The Bathroom Break This work is considered exceptional by our editorial staff.

November 3, 2013
Focus was forsaken as tears clouded my vision and the kinematic equations swirled in an indiscernible black hole of meaningless markings and diagrams. Every wrong answer on my test paper felt like another slash at my heart, a dagger that would wound my unraveling skin, every scar reminding me of my unworthiness.

Every student discovers their weakness at some point in their educational careers. Yet that fact eluded me as I tilted my head to the kind physics teacher, thinking “Why? Why me? Why here? Why now?”

I heaved hot air, in and out, until I felt blood rushing to my head like hot lava burning my insides. I had to leave this inferno. My eyes darted, in agony to the bathroom pass.
Just this once.

So I grab my “pass” and I sprinted down the hallway running through the cool air and opening the door to my home.

The band room.

My band teacher had not yet entered the building and so the room that would normally ebb with the fluttering of the piccolo and the clash of the cymbals was at a state of dead silence. I inched forward slowly, knowing that every sound made in this room was utterly precious.

I opened the latches of my clarinet and just held the instrument in my hand; or rather it held me in its cool, forgiving clasp. Suddenly, I erupted, ashes and steam rushing out my mouth and a hot torrent of rain out my eyes. I felt myself drifting to the moment that I first held this wooden beauty carefully in my hand and I recalled how it would expand at the heat of my breath.

Somehow, every time I played the clarinet, all the colors of the human emotional spectrum flowed through as my voice translated to a grounded, hollow sound produced by this hollow tube. And my voice would join every other instrument in the band, forming this all powerful bomb of sound, a rush of emotional out pour of 50 people combining to produce an all-mighty release of energy. The vein of the conductor would protrude, for his hand gestures could not quantify the magnitude of passion that we all exchanged.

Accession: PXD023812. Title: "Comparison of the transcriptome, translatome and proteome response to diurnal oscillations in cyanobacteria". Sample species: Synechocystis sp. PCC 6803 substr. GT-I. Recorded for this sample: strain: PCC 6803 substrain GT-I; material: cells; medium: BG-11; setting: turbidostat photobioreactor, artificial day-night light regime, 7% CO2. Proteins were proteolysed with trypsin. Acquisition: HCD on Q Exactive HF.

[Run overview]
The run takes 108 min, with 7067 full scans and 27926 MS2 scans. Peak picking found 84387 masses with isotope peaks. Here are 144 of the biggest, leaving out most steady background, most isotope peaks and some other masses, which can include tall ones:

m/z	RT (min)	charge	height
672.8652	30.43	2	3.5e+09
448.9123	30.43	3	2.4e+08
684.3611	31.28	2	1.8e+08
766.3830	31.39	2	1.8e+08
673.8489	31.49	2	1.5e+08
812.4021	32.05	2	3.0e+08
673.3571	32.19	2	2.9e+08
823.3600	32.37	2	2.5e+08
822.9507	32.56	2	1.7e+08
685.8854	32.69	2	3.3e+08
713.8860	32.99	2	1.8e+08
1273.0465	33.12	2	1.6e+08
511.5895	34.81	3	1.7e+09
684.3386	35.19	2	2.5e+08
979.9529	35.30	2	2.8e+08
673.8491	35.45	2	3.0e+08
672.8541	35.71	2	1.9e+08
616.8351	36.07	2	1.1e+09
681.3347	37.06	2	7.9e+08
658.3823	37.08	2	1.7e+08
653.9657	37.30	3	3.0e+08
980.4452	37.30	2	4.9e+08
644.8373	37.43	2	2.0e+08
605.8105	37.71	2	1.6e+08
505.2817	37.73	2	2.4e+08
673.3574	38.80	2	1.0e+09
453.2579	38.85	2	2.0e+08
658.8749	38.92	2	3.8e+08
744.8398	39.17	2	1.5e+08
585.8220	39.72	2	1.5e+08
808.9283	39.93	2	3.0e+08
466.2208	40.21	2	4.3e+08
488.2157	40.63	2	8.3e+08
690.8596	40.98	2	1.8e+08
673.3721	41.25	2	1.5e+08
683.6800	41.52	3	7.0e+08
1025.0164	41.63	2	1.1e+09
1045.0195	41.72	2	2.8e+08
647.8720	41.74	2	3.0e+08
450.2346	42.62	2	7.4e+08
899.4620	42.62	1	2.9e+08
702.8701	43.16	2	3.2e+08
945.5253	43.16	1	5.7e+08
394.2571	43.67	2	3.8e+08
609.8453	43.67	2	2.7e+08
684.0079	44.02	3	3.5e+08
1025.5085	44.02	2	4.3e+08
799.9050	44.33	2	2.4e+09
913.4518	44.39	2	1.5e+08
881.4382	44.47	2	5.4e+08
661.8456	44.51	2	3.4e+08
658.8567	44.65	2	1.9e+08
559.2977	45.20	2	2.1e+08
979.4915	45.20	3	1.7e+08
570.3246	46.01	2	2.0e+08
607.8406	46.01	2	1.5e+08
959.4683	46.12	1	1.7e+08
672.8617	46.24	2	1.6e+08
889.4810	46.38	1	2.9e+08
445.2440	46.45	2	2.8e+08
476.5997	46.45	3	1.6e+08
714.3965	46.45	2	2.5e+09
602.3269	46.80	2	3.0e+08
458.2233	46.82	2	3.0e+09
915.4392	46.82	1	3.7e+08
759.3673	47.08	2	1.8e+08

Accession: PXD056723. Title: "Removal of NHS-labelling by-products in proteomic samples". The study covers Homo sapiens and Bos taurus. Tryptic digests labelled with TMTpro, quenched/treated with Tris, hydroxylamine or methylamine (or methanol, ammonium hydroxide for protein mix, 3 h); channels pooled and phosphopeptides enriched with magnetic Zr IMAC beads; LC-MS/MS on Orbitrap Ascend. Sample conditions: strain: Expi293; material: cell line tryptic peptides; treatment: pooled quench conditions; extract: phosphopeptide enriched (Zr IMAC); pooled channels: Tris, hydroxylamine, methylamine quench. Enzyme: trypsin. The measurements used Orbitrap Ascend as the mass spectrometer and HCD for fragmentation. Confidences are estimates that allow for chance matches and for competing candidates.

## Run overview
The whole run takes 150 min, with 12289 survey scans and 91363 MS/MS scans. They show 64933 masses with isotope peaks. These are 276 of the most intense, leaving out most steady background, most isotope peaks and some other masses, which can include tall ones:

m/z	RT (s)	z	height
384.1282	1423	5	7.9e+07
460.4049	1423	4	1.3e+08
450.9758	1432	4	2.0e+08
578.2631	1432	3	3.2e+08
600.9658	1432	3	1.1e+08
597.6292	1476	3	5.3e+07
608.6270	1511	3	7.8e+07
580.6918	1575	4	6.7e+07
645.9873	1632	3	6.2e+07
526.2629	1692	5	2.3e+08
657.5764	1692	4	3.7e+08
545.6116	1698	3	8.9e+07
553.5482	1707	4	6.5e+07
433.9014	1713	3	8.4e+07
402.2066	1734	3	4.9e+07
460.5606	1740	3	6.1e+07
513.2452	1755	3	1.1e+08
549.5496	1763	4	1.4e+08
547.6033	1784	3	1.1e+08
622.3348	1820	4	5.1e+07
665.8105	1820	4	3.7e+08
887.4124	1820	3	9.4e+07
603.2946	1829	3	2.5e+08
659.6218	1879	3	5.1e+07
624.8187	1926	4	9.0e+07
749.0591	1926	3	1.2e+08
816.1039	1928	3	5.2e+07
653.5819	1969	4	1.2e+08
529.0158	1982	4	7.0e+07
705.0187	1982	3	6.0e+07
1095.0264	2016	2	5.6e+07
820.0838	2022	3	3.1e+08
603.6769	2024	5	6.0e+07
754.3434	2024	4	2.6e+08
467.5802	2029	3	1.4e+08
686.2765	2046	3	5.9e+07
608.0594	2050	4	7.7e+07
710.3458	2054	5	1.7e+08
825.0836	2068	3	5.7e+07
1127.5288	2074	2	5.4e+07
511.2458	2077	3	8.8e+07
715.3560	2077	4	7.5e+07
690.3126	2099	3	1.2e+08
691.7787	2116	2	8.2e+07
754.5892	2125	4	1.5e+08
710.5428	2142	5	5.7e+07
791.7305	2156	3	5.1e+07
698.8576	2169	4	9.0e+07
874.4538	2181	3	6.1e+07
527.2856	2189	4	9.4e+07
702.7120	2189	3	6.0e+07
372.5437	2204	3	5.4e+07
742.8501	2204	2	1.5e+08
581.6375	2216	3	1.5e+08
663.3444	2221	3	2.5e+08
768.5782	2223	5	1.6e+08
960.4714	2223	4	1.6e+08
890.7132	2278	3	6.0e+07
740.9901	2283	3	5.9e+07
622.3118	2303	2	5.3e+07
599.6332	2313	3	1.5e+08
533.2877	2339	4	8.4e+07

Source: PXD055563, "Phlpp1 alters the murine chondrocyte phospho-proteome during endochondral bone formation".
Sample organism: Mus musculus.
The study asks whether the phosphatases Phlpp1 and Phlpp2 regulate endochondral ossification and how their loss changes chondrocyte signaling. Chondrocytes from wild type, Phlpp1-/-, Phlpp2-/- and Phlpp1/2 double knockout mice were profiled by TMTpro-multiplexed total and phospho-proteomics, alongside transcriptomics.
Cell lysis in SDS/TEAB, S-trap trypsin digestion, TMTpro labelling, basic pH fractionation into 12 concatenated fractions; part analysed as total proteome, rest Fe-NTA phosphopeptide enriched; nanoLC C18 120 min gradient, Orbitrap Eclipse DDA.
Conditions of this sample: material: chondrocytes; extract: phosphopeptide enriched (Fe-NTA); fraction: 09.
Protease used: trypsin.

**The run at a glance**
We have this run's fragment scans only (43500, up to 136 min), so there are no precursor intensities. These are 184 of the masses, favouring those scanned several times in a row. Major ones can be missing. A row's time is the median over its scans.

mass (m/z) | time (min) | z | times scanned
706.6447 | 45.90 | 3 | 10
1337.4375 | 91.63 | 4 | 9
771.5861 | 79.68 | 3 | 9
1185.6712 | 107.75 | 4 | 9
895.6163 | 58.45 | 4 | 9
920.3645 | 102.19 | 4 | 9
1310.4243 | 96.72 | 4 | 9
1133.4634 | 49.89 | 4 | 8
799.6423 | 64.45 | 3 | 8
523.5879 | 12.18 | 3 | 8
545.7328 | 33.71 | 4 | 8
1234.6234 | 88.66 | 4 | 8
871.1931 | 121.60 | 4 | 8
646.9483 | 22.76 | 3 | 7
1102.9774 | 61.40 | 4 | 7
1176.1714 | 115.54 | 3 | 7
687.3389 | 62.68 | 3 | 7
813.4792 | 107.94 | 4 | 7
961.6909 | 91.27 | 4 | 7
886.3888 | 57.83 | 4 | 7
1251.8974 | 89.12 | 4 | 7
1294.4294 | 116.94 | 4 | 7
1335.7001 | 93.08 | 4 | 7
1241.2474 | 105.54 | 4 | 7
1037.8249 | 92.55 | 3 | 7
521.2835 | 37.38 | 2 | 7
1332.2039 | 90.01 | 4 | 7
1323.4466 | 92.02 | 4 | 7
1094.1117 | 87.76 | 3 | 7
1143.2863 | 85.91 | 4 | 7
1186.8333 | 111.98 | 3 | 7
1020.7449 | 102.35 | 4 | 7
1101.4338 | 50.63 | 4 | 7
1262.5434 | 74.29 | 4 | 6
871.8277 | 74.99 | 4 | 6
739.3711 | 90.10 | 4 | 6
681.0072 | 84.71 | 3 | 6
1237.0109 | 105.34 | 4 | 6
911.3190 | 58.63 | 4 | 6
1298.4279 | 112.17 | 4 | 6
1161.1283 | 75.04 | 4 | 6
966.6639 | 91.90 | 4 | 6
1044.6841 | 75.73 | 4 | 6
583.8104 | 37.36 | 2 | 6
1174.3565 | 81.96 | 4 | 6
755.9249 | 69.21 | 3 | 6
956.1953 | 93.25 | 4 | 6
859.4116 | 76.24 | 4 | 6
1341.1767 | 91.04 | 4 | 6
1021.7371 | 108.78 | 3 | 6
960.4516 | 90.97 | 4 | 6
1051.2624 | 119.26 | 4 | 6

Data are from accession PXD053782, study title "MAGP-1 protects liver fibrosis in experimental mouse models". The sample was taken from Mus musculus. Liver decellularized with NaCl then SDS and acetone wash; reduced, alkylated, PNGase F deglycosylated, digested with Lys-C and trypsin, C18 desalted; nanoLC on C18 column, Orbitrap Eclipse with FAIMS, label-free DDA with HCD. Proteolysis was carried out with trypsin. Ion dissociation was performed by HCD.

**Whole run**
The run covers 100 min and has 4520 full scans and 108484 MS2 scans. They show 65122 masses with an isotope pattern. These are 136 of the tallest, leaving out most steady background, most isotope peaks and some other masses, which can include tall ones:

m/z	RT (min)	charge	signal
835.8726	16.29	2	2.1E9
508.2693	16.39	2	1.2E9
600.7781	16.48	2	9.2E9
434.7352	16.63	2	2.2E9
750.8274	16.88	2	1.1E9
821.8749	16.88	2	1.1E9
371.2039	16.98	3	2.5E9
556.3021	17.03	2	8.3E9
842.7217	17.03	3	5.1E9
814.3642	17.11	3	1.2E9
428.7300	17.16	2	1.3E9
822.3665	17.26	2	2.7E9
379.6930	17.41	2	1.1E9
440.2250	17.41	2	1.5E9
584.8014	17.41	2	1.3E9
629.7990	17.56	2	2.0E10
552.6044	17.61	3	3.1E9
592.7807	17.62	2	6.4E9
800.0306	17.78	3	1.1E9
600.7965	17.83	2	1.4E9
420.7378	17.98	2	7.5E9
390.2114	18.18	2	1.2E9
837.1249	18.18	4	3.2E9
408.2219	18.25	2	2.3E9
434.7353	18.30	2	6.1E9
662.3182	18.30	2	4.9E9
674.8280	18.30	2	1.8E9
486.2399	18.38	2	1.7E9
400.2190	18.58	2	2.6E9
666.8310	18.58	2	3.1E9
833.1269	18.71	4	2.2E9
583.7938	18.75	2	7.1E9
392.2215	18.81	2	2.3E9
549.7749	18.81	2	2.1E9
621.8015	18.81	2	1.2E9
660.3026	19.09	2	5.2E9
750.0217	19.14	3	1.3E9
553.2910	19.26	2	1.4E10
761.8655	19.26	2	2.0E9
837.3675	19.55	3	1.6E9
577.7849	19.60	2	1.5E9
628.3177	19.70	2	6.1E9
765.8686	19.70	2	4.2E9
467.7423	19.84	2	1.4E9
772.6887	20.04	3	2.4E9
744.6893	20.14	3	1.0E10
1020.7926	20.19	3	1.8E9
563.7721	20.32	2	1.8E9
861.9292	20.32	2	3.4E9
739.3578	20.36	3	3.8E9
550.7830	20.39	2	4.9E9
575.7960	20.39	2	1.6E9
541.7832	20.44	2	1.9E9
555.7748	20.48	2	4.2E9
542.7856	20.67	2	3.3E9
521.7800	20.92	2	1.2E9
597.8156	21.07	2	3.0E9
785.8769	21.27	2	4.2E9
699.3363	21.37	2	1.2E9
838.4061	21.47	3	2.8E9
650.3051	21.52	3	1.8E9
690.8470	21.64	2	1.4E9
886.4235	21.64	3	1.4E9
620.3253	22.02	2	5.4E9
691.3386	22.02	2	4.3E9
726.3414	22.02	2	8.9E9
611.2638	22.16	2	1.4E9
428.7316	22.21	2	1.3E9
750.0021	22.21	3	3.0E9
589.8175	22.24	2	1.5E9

Yet I knew it was all in my mind as my clarinet remained disassembled, lying dormant as the clock continued to move. To think that only three minutes has passed.

I gingerly lifted my bathroom pass, standing up slowly as I was in a state of purity. My arteries became smooth rivers again, and my mind, a peaceful and holy sanctum of rational thought. I peered one last time at the music stands, the sound-proof practice rooms, and the rickety-old piano that the school budget could never replace. My home was there, would always be there, and so I sighed in relief as I followed my path back to the physics room.

I placed the bathroom pass back and quickly scuffled back to my seat. I sat down and raised my hand about those kinematic equations and smiled to see figures on the board becoming clear and logical, as black and white as the notes on my sheet music.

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The Laughter said...
Nov. 6, 2013 at 1:19 am
I like the story's plot, but as a comment and advice, I think that you should reveal the character's personalities and characteristics by making characters socialize. (You should include dialogue is what I'm saying) Oh yeah, I'm writing a story too. 
girlwithclarinet replied...
Dec. 16, 2013 at 4:11 am
Sorry for the late response Laughter!  I'm not sure what you are reffering to with "dialogue".  This was actually a personal narrative, but I was extremely poetic so perhaps it wasn't very clear.  Either way,  I appreciate you're feedback :)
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